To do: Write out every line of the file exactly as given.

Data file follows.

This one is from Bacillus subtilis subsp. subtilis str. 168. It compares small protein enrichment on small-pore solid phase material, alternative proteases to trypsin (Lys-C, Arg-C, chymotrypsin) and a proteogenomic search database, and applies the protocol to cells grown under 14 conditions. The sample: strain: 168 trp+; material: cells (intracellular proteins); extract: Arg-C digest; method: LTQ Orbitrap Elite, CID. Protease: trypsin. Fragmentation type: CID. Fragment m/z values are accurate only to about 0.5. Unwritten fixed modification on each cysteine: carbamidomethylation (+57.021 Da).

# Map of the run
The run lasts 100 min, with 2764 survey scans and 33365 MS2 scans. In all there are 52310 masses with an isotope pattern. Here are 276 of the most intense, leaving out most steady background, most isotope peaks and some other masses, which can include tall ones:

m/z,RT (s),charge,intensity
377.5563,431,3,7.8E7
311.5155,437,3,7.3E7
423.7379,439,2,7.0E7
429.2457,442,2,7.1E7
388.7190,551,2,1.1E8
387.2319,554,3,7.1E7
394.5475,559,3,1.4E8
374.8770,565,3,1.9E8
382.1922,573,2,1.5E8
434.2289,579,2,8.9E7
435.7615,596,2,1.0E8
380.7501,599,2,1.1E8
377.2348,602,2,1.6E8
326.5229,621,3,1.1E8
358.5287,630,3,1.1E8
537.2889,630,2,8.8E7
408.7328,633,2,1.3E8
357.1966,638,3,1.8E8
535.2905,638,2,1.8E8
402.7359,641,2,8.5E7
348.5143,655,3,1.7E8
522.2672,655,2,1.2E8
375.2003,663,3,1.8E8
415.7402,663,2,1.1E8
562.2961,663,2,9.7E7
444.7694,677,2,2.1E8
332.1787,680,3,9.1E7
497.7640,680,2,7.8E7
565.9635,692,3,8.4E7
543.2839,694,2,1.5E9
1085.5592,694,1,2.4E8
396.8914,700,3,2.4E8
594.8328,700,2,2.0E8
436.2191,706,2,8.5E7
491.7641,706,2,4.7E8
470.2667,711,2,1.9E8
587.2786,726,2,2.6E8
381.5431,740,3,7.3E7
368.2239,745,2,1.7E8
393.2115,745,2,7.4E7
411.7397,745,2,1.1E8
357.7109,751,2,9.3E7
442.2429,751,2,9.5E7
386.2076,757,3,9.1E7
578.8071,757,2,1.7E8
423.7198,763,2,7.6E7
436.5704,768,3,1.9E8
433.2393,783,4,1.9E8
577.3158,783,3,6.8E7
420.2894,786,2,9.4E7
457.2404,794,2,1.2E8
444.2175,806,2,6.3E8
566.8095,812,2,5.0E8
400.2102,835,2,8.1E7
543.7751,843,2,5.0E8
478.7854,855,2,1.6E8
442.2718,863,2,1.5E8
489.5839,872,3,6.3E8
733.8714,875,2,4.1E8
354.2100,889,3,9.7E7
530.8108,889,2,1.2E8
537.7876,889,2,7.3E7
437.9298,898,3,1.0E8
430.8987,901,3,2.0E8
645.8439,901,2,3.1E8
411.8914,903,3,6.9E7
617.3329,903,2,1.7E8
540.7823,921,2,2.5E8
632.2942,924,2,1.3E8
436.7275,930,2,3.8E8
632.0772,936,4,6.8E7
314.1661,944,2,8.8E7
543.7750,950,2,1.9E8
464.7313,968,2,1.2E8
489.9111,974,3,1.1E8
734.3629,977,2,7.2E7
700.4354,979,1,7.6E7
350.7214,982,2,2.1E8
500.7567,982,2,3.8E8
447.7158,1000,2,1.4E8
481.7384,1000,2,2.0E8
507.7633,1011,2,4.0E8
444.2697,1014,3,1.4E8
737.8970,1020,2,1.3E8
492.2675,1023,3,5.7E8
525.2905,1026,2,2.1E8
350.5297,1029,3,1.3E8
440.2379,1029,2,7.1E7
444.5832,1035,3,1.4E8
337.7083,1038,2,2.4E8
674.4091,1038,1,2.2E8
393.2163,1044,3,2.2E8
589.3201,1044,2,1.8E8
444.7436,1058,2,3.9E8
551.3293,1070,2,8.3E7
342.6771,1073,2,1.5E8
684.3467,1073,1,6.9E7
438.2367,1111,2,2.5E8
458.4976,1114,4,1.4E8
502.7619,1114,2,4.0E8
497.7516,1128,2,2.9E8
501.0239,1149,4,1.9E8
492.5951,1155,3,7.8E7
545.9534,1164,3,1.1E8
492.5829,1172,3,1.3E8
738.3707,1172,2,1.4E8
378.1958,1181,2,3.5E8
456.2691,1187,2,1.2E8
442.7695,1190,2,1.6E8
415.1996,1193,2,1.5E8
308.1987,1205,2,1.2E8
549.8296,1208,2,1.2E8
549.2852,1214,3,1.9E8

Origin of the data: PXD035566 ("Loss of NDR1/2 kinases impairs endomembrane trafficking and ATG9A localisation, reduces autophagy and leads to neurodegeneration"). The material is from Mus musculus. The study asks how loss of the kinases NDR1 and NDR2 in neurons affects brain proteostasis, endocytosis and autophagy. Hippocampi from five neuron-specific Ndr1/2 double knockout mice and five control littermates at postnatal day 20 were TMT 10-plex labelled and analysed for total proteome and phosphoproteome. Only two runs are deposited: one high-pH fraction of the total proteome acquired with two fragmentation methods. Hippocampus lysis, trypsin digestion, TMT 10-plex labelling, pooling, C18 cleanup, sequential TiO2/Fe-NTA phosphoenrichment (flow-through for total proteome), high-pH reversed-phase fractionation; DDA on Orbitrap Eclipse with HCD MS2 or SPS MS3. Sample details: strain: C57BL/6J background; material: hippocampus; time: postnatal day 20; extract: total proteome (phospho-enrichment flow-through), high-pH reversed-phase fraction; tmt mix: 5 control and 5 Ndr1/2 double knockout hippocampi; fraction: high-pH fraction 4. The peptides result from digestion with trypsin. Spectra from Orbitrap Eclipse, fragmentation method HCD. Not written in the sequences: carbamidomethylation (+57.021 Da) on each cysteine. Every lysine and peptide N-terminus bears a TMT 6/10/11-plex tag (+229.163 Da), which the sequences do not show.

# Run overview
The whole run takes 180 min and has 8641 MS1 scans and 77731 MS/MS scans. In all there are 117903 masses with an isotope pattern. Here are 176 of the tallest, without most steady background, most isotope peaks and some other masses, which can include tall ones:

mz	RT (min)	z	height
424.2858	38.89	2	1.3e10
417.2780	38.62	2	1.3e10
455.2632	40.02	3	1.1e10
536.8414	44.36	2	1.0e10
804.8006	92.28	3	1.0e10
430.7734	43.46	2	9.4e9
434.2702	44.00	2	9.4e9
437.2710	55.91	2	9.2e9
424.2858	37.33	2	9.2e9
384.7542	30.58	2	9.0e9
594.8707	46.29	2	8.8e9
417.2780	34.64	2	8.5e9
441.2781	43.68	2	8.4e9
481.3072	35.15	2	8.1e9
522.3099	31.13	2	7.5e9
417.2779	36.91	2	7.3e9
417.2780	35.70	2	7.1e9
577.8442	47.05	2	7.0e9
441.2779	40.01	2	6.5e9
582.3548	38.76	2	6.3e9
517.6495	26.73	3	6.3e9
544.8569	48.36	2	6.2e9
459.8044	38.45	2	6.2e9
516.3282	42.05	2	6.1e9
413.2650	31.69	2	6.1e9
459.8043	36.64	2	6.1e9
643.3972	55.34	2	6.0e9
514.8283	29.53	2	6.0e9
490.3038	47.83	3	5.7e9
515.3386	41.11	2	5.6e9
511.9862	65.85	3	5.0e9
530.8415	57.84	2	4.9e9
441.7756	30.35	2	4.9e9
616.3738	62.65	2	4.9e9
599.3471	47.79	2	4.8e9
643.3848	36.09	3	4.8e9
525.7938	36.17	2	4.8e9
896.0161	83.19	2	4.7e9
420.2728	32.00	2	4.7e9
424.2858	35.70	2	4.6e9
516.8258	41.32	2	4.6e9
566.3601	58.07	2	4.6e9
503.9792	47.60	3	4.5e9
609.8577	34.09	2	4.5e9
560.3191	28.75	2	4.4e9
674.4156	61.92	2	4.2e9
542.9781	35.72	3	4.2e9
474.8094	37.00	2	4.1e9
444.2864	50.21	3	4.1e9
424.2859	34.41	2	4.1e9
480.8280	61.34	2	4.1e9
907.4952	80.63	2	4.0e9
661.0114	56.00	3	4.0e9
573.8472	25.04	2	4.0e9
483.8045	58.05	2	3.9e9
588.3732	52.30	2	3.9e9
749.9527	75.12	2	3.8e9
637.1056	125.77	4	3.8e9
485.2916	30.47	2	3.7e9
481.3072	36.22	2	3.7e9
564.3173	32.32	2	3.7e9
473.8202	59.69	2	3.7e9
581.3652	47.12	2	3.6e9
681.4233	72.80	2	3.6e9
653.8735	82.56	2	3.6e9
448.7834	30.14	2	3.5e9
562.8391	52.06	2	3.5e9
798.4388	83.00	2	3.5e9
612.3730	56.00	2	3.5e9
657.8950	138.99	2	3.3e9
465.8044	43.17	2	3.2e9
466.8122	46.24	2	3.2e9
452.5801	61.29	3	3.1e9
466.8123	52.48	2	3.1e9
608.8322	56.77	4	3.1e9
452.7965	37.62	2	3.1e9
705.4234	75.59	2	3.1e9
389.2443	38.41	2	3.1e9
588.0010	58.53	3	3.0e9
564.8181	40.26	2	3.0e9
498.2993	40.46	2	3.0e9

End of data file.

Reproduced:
This one is from Bacillus subtilis subsp. subtilis str. 168. It compares small protein enrichment on small-pore solid phase material, alternative proteases to trypsin (Lys-C, Arg-C, chymotrypsin) and a proteogenomic search database, and applies the protocol to cells grown under 14 conditions. The sample: strain: 168 trp+; material: cells (intracellular proteins); extract: Arg-C digest; method: LTQ Orbitrap Elite, CID. Protease: trypsin. Fragmentation type: CID. Fragment m/z values are accurate only to about 0.5. Unwritten fixed modification on each cysteine: carbamidomethylation (+57.021 Da).

# Map of the run
The run lasts 100 min, with 2764 survey scans and 33365 MS2 scans. In all there are 52310 masses with an isotope pattern. Here are 276 of the most intense, leaving out most steady background, most isotope peaks and some other masses, which can include tall ones:

m/z,RT (s),charge,intensity
377.5563,431,3,7.8E7
311.5155,437,3,7.3E7
423.7379,439,2,7.0E7
429.2457,442,2,7.1E7
388.7190,551,2,1.1E8
387.2319,554,3,7.1E7
394.5475,559,3,1.4E8
374.8770,565,3,1.9E8
382.1922,573,2,1.5E8
434.2289,579,2,8.9E7
435.7615,596,2,1.0E8
380.7501,599,2,1.1E8
377.2348,602,2,1.6E8
326.5229,621,3,1.1E8
358.5287,630,3,1.1E8
537.2889,630,2,8.8E7
408.7328,633,2,1.3E8
357.1966,638,3,1.8E8
535.2905,638,2,1.8E8
402.7359,641,2,8.5E7
348.5143,655,3,1.7E8
522.2672,655,2,1.2E8
375.2003,663,3,1.8E8
415.7402,663,2,1.1E8
562.2961,663,2,9.7E7
444.7694,677,2,2.1E8
332.1787,680,3,9.1E7
497.7640,680,2,7.8E7
565.9635,692,3,8.4E7
543.2839,694,2,1.5E9
1085.5592,694,1,2.4E8
396.8914,700,3,2.4E8
594.8328,700,2,2.0E8
436.2191,706,2,8.5E7
491.7641,706,2,4.7E8
470.2667,711,2,1.9E8
587.2786,726,2,2.6E8
381.5431,740,3,7.3E7
368.2239,745,2,1.7E8
393.2115,745,2,7.4E7
411.7397,745,2,1.1E8
357.7109,751,2,9.3E7
442.2429,751,2,9.5E7
386.2076,757,3,9.1E7
578.8071,757,2,1.7E8
423.7198,763,2,7.6E7
436.5704,768,3,1.9E8
433.2393,783,4,1.9E8
577.3158,783,3,6.8E7
420.2894,786,2,9.4E7
457.2404,794,2,1.2E8
444.2175,806,2,6.3E8
566.8095,812,2,5.0E8
400.2102,835,2,8.1E7
543.7751,843,2,5.0E8
478.7854,855,2,1.6E8
442.2718,863,2,1.5E8
489.5839,872,3,6.3E8
733.8714,875,2,4.1E8
354.2100,889,3,9.7E7
530.8108,889,2,1.2E8
537.7876,889,2,7.3E7
437.9298,898,3,1.0E8
430.8987,901,3,2.0E8
645.8439,901,2,3.1E8
411.8914,903,3,6.9E7
617.3329,903,2,1.7E8
540.7823,921,2,2.5E8
632.2942,924,2,1.3E8
436.7275,930,2,3.8E8
632.0772,936,4,6.8E7
314.1661,944,2,8.8E7
543.7750,950,2,1.9E8
464.7313,968,2,1.2E8
489.9111,974,3,1.1E8
734.3629,977,2,7.2E7
700.4354,979,1,7.6E7
350.7214,982,2,2.1E8
500.7567,982,2,3.8E8
447.7158,1000,2,1.4E8
481.7384,1000,2,2.0E8
507.7633,1011,2,4.0E8
444.2697,1014,3,1.4E8
737.8970,1020,2,1.3E8
492.2675,1023,3,5.7E8
525.2905,1026,2,2.1E8
350.5297,1029,3,1.3E8
440.2379,1029,2,7.1E7
444.5832,1035,3,1.4E8
337.7083,1038,2,2.4E8
674.4091,1038,1,2.2E8
393.2163,1044,3,2.2E8
589.3201,1044,2,1.8E8
444.7436,1058,2,3.9E8
551.3293,1070,2,8.3E7
342.6771,1073,2,1.5E8
684.3467,1073,1,6.9E7
438.2367,1111,2,2.5E8
458.4976,1114,4,1.4E8
502.7619,1114,2,4.0E8
497.7516,1128,2,2.9E8
501.0239,1149,4,1.9E8
492.5951,1155,3,7.8E7
545.9534,1164,3,1.1E8
492.5829,1172,3,1.3E8
738.3707,1172,2,1.4E8
378.1958,1181,2,3.5E8
456.2691,1187,2,1.2E8
442.7695,1190,2,1.6E8
415.1996,1193,2,1.5E8
308.1987,1205,2,1.2E8
549.8296,1208,2,1.2E8
549.2852,1214,3,1.9E8

Origin of the data: PXD035566 ("Loss of NDR1/2 kinases impairs endomembrane trafficking and ATG9A localisation, reduces autophagy and leads to neurodegeneration"). The material is from Mus musculus. The study asks how loss of the kinases NDR1 and NDR2 in neurons affects brain proteostasis, endocytosis and autophagy. Hippocampi from five neuron-specific Ndr1/2 double knockout mice and five control littermates at postnatal day 20 were TMT 10-plex labelled and analysed for total proteome and phosphoproteome. Only two runs are deposited: one high-pH fraction of the total proteome acquired with two fragmentation methods. Hippocampus lysis, trypsin digestion, TMT 10-plex labelling, pooling, C18 cleanup, sequential TiO2/Fe-NTA phosphoenrichment (flow-through for total proteome), high-pH reversed-phase fractionation; DDA on Orbitrap Eclipse with HCD MS2 or SPS MS3. Sample details: strain: C57BL/6J background; material: hippocampus; time: postnatal day 20; extract: total proteome (phospho-enrichment flow-through), high-pH reversed-phase fraction; tmt mix: 5 control and 5 Ndr1/2 double knockout hippocampi; fraction: high-pH fraction 4. The peptides result from digestion with trypsin. Spectra from Orbitrap Eclipse, fragmentation method HCD. Not written in the sequences: carbamidomethylation (+57.021 Da) on each cysteine. Every lysine and peptide N-terminus bears a TMT 6/10/11-plex tag (+229.163 Da), which the sequences do not show.

# Run overview
The whole run takes 180 min and has 8641 MS1 scans and 77731 MS/MS scans. In all there are 117903 masses with an isotope pattern. Here are 176 of the tallest, without most steady background, most isotope peaks and some other masses, which can include tall ones:

mz	RT (min)	z	height
424.2858	38.89	2	1.3e10
417.2780	38.62	2	1.3e10
455.2632	40.02	3	1.1e10
536.8414	44.36	2	1.0e10
804.8006	92.28	3	1.0e10
430.7734	43.46	2	9.4e9
434.2702	44.00	2	9.4e9
437.2710	55.91	2	9.2e9
424.2858	37.33	2	9.2e9
384.7542	30.58	2	9.0e9
594.8707	46.29	2	8.8e9
417.2780	34.64	2	8.5e9
441.2781	43.68	2	8.4e9
481.3072	35.15	2	8.1e9
522.3099	31.13	2	7.5e9
417.2779	36.91	2	7.3e9
417.2780	35.70	2	7.1e9
577.8442	47.05	2	7.0e9
441.2779	40.01	2	6.5e9
582.3548	38.76	2	6.3e9
517.6495	26.73	3	6.3e9
544.8569	48.36	2	6.2e9
459.8044	38.45	2	6.2e9
516.3282	42.05	2	6.1e9
413.2650	31.69	2	6.1e9
459.8043	36.64	2	6.1e9
643.3972	55.34	2	6.0e9
514.8283	29.53	2	6.0e9
490.3038	47.83	3	5.7e9
515.3386	41.11	2	5.6e9
511.9862	65.85	3	5.0e9
530.8415	57.84	2	4.9e9
441.7756	30.35	2	4.9e9
616.3738	62.65	2	4.9e9
599.3471	47.79	2	4.8e9
643.3848	36.09	3	4.8e9
525.7938	36.17	2	4.8e9
896.0161	83.19	2	4.7e9
420.2728	32.00	2	4.7e9
424.2858	35.70	2	4.6e9
516.8258	41.32	2	4.6e9
566.3601	58.07	2	4.6e9
503.9792	47.60	3	4.5e9
609.8577	34.09	2	4.5e9
560.3191	28.75	2	4.4e9
674.4156	61.92	2	4.2e9
542.9781	35.72	3	4.2e9
474.8094	37.00	2	4.1e9
444.2864	50.21	3	4.1e9
424.2859	34.41	2	4.1e9
480.8280	61.34	2	4.1e9
907.4952	80.63	2	4.0e9
661.0114	56.00	3	4.0e9
573.8472	25.04	2	4.0e9
483.8045	58.05	2	3.9e9
588.3732	52.30	2	3.9e9
749.9527	75.12	2	3.8e9
637.1056	125.77	4	3.8e9
485.2916	30.47	2	3.7e9
481.3072	36.22	2	3.7e9
564.3173	32.32	2	3.7e9
473.8202	59.69	2	3.7e9
581.3652	47.12	2	3.6e9
681.4233	72.80	2	3.6e9
653.8735	82.56	2	3.6e9
448.7834	30.14	2	3.5e9
562.8391	52.06	2	3.5e9
798.4388	83.00	2	3.5e9
612.3730	56.00	2	3.5e9
657.8950	138.99	2	3.3e9
465.8044	43.17	2	3.2e9
466.8122	46.24	2	3.2e9
452.5801	61.29	3	3.1e9
466.8123	52.48	2	3.1e9
608.8322	56.77	4	3.1e9
452.7965	37.62	2	3.1e9
705.4234	75.59	2	3.1e9
389.2443	38.41	2	3.1e9
588.0010	58.53	3	3.0e9
564.8181	40.26	2	3.0e9
498.2993	40.46	2	3.0e9